By Alayna Johnson, 2019-2020 SCS Student Advising Leader:
If you’re thinking about applying to graduate school in the chemical sciences, you probably have a lot going through your head. There are many articles online on the ins and outs of applying to graduate school, including this one about keeping costs low during application season by our very own SCS blog writers. However, a less-discussed but equally important aspect is how to keep your cool during the graduate admissions process. I just finished applying to graduate programs and have now started hearing back, so I’m eager to share my advice!
- Stay organized. This is by far my biggest tip when applying to graduate school. Since most schools have an application deadline of early December, it’s a good idea to start seriously considering programs in the summer. After you know where you want to apply, take the time to comb through each school’s website and note their application deadline, application fee, essay requirements, and any other important information. Put all of this information into a spreadsheet and keep track of when you complete each item. Having a clear idea of each school’s deadlines will help limit your stress levels and your letter writers will appreciate knowing this information well in advance.
- Don’t compare yourself to others. It’s easy to fall into the trap of comparing yourself with your friends while applying to graduate school. I found myself wondering how my GRE scores and research experiences stacked up. With the rising popularity of The Grad Cafe and Reddit graduate school forums, it’s also easy to spend hours online agonizing over what other students say. It’s okay to talk to your friends about the process and check these forums occasionally, but anything more than that is likely to weigh on your mental health.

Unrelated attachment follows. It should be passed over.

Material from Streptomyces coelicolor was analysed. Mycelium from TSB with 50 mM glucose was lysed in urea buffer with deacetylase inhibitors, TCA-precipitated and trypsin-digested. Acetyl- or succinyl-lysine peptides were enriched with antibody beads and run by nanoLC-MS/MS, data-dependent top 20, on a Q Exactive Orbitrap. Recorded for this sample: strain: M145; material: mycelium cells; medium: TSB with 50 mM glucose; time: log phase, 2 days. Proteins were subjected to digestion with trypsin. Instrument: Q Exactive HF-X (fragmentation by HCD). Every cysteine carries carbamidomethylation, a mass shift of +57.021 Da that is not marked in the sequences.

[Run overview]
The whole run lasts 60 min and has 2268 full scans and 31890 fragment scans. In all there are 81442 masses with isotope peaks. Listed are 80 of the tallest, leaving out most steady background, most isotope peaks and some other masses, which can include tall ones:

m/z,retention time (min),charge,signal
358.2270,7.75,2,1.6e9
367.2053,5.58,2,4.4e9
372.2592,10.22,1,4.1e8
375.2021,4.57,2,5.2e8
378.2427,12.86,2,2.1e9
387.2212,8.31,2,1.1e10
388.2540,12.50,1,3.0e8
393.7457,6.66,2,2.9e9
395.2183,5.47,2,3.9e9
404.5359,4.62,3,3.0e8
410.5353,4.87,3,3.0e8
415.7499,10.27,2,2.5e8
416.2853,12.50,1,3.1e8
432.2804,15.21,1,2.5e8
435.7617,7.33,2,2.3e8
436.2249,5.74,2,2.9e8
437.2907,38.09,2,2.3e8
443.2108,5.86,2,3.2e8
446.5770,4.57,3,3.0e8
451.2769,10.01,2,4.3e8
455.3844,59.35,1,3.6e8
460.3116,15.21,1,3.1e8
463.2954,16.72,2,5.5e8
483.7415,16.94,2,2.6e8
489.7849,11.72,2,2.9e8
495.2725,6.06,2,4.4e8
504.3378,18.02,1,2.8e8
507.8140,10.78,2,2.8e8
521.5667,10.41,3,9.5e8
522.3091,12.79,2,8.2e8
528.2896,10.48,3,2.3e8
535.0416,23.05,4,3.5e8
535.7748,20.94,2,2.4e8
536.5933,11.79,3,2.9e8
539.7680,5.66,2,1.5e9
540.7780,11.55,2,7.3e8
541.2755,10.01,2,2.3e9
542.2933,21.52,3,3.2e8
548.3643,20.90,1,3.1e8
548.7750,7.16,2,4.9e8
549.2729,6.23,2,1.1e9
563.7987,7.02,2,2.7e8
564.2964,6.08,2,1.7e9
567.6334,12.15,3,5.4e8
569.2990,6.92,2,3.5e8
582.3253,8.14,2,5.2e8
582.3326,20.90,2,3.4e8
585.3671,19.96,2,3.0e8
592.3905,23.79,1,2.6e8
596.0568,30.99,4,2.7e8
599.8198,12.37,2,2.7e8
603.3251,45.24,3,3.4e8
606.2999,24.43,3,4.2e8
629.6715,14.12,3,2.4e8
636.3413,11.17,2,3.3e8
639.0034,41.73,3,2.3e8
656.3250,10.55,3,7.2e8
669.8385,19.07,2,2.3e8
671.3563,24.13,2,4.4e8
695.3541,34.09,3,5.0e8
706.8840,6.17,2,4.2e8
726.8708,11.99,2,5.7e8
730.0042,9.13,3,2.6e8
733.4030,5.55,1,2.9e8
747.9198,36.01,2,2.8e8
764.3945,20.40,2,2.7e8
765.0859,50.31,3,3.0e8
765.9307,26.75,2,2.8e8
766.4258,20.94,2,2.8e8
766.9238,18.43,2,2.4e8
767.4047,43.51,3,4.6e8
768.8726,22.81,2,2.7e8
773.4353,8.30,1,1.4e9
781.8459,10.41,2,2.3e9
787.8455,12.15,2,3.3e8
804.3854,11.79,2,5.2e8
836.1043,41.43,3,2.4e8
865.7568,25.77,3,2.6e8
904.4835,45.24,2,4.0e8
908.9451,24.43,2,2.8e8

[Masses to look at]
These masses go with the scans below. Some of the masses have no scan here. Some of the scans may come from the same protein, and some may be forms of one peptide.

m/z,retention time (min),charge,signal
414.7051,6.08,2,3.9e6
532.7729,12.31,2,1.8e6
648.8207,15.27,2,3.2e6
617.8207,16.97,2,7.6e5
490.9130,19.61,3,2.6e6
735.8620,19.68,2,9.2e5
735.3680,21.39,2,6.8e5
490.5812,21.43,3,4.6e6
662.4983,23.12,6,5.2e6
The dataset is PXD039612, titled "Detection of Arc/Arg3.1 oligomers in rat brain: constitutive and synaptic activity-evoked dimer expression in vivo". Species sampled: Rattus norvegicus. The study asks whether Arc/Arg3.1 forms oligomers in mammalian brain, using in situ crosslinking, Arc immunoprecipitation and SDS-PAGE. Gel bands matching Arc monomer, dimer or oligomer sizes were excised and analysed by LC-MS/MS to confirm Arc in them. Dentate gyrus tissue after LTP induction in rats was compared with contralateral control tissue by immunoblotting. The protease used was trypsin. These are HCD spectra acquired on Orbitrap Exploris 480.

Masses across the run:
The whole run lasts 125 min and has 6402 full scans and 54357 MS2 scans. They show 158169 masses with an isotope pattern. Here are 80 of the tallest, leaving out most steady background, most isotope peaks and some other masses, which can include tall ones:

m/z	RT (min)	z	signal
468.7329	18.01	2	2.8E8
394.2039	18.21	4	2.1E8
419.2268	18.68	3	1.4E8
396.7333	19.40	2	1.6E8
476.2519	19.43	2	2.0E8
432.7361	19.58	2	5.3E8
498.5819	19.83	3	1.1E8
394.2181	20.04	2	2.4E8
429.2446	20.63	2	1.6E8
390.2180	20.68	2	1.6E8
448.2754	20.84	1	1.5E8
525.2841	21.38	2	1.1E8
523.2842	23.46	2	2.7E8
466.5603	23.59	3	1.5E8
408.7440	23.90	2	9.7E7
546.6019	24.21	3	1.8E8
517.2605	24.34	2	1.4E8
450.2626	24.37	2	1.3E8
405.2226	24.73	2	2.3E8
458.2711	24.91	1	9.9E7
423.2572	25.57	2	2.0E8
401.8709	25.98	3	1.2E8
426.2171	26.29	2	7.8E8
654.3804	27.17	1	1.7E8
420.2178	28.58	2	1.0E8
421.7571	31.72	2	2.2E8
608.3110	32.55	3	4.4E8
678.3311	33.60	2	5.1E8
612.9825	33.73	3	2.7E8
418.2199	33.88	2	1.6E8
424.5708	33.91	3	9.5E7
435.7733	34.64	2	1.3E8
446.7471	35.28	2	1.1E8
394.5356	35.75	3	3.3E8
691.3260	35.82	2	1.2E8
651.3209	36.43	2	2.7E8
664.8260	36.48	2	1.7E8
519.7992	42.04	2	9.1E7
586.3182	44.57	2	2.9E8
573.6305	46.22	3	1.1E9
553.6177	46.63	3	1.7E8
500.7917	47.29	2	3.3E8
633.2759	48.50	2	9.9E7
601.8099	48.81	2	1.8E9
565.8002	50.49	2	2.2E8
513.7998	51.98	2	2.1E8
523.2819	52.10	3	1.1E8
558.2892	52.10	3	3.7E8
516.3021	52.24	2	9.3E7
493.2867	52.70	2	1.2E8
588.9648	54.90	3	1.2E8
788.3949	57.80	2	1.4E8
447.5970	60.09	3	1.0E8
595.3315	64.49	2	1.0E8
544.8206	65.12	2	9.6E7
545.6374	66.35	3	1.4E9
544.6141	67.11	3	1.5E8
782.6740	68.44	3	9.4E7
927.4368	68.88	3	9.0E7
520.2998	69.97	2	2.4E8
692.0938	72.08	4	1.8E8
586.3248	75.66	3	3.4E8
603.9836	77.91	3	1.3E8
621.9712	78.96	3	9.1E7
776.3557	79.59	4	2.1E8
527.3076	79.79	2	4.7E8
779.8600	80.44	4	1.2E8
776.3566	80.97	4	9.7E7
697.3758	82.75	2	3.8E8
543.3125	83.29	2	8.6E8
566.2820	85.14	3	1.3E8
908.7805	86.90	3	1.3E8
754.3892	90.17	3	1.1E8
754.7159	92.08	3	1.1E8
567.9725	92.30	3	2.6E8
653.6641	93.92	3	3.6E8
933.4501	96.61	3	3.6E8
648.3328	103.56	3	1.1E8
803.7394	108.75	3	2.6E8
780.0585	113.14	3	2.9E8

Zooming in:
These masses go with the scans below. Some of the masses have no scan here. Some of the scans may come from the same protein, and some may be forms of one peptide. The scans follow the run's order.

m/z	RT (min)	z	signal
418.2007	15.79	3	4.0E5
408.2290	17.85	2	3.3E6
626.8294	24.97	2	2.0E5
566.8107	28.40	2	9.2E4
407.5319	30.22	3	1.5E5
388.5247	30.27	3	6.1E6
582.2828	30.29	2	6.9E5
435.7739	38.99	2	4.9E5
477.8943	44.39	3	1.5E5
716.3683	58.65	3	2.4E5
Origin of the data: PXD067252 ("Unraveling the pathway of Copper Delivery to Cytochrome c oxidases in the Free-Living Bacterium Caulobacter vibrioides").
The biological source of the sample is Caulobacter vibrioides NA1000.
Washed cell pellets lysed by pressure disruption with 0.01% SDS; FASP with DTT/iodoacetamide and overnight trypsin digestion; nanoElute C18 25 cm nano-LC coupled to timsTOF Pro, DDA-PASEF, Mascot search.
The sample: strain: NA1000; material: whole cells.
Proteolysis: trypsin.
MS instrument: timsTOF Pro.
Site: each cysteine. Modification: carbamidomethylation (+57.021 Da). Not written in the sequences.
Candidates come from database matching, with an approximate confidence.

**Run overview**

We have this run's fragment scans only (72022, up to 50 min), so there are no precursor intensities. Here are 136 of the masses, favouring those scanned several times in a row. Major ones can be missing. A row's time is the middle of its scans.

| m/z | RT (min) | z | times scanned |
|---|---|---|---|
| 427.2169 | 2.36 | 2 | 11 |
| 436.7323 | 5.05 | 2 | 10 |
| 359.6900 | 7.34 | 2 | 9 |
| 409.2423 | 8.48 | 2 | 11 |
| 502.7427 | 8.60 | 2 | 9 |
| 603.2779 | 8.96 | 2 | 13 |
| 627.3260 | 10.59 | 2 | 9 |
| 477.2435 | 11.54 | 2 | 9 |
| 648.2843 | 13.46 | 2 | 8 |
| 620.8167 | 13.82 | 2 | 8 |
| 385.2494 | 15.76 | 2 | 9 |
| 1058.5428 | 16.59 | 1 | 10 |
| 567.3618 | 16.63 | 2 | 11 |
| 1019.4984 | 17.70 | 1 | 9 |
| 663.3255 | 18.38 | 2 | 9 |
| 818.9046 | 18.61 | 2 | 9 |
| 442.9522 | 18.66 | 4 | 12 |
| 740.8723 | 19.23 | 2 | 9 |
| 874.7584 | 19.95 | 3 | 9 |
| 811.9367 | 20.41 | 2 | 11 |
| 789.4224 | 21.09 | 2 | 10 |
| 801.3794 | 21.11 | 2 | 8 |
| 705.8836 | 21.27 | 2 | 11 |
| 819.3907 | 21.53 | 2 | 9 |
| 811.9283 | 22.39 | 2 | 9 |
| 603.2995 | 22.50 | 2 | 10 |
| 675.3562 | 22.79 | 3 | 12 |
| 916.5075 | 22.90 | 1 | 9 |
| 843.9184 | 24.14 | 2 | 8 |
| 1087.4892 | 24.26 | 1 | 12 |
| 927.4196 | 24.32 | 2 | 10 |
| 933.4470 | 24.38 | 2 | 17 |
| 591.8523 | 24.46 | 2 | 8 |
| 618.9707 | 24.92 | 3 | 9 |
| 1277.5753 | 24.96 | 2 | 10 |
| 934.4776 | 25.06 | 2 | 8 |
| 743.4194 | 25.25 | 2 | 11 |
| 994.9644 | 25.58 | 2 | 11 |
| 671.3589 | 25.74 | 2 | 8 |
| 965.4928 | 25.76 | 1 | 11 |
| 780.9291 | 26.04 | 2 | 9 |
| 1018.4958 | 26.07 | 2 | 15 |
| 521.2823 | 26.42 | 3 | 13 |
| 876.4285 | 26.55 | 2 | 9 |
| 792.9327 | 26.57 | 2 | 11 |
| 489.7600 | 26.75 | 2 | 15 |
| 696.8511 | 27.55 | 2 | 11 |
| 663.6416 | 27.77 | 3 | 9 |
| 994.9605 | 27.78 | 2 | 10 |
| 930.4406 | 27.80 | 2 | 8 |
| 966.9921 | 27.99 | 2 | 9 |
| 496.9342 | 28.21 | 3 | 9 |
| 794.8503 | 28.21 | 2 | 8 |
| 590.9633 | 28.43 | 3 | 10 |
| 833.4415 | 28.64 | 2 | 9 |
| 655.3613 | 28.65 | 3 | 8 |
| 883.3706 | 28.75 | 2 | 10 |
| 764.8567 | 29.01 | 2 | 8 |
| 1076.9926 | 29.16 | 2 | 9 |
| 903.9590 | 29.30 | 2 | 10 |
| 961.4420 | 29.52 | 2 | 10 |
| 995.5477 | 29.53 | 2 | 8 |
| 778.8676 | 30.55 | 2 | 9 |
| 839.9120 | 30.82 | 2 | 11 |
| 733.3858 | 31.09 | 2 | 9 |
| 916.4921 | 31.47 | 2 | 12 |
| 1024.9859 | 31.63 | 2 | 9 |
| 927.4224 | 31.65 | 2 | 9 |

- Accept rejection. The reality is that even students with high test scores, excellent grades, and numerous research experiences don’t gain admission because there simply isn’t enough space in the program. Expect a few rejections and don’t get down on yourself about them.
- Keep up with the rest of your life. Since you’ll likely be applying while also keeping up with your coursework and research, it’s important to maintain a balance. Keeping up with both school and applications was difficult for me, but I eventually decided to focus on school during the week and block off every Sunday for application preparation. I also drafted my written statements during the summer, which helped immensely during the school year. Don’t forget to also make time for the people and activities you enjoy. Working on your application materials constantly will surely lead to burn out.
- Reward yourself. Obviously, when you get admitted to a program, celebrate! However, it’s also important to reward yourself for your progress along the way. Deciding which programs to apply to, drafting your statement of purpose, and finally hitting submit are all meaningful accomplishments. Your celebrations don’t have to be big: movie night with a friend, a fancy latté, or an extra slice of dessert are all good ways to recognize your hard work. Since the graduate admissions progress is long and sometimes difficult, rewards along the way will keep you motivated to keep working.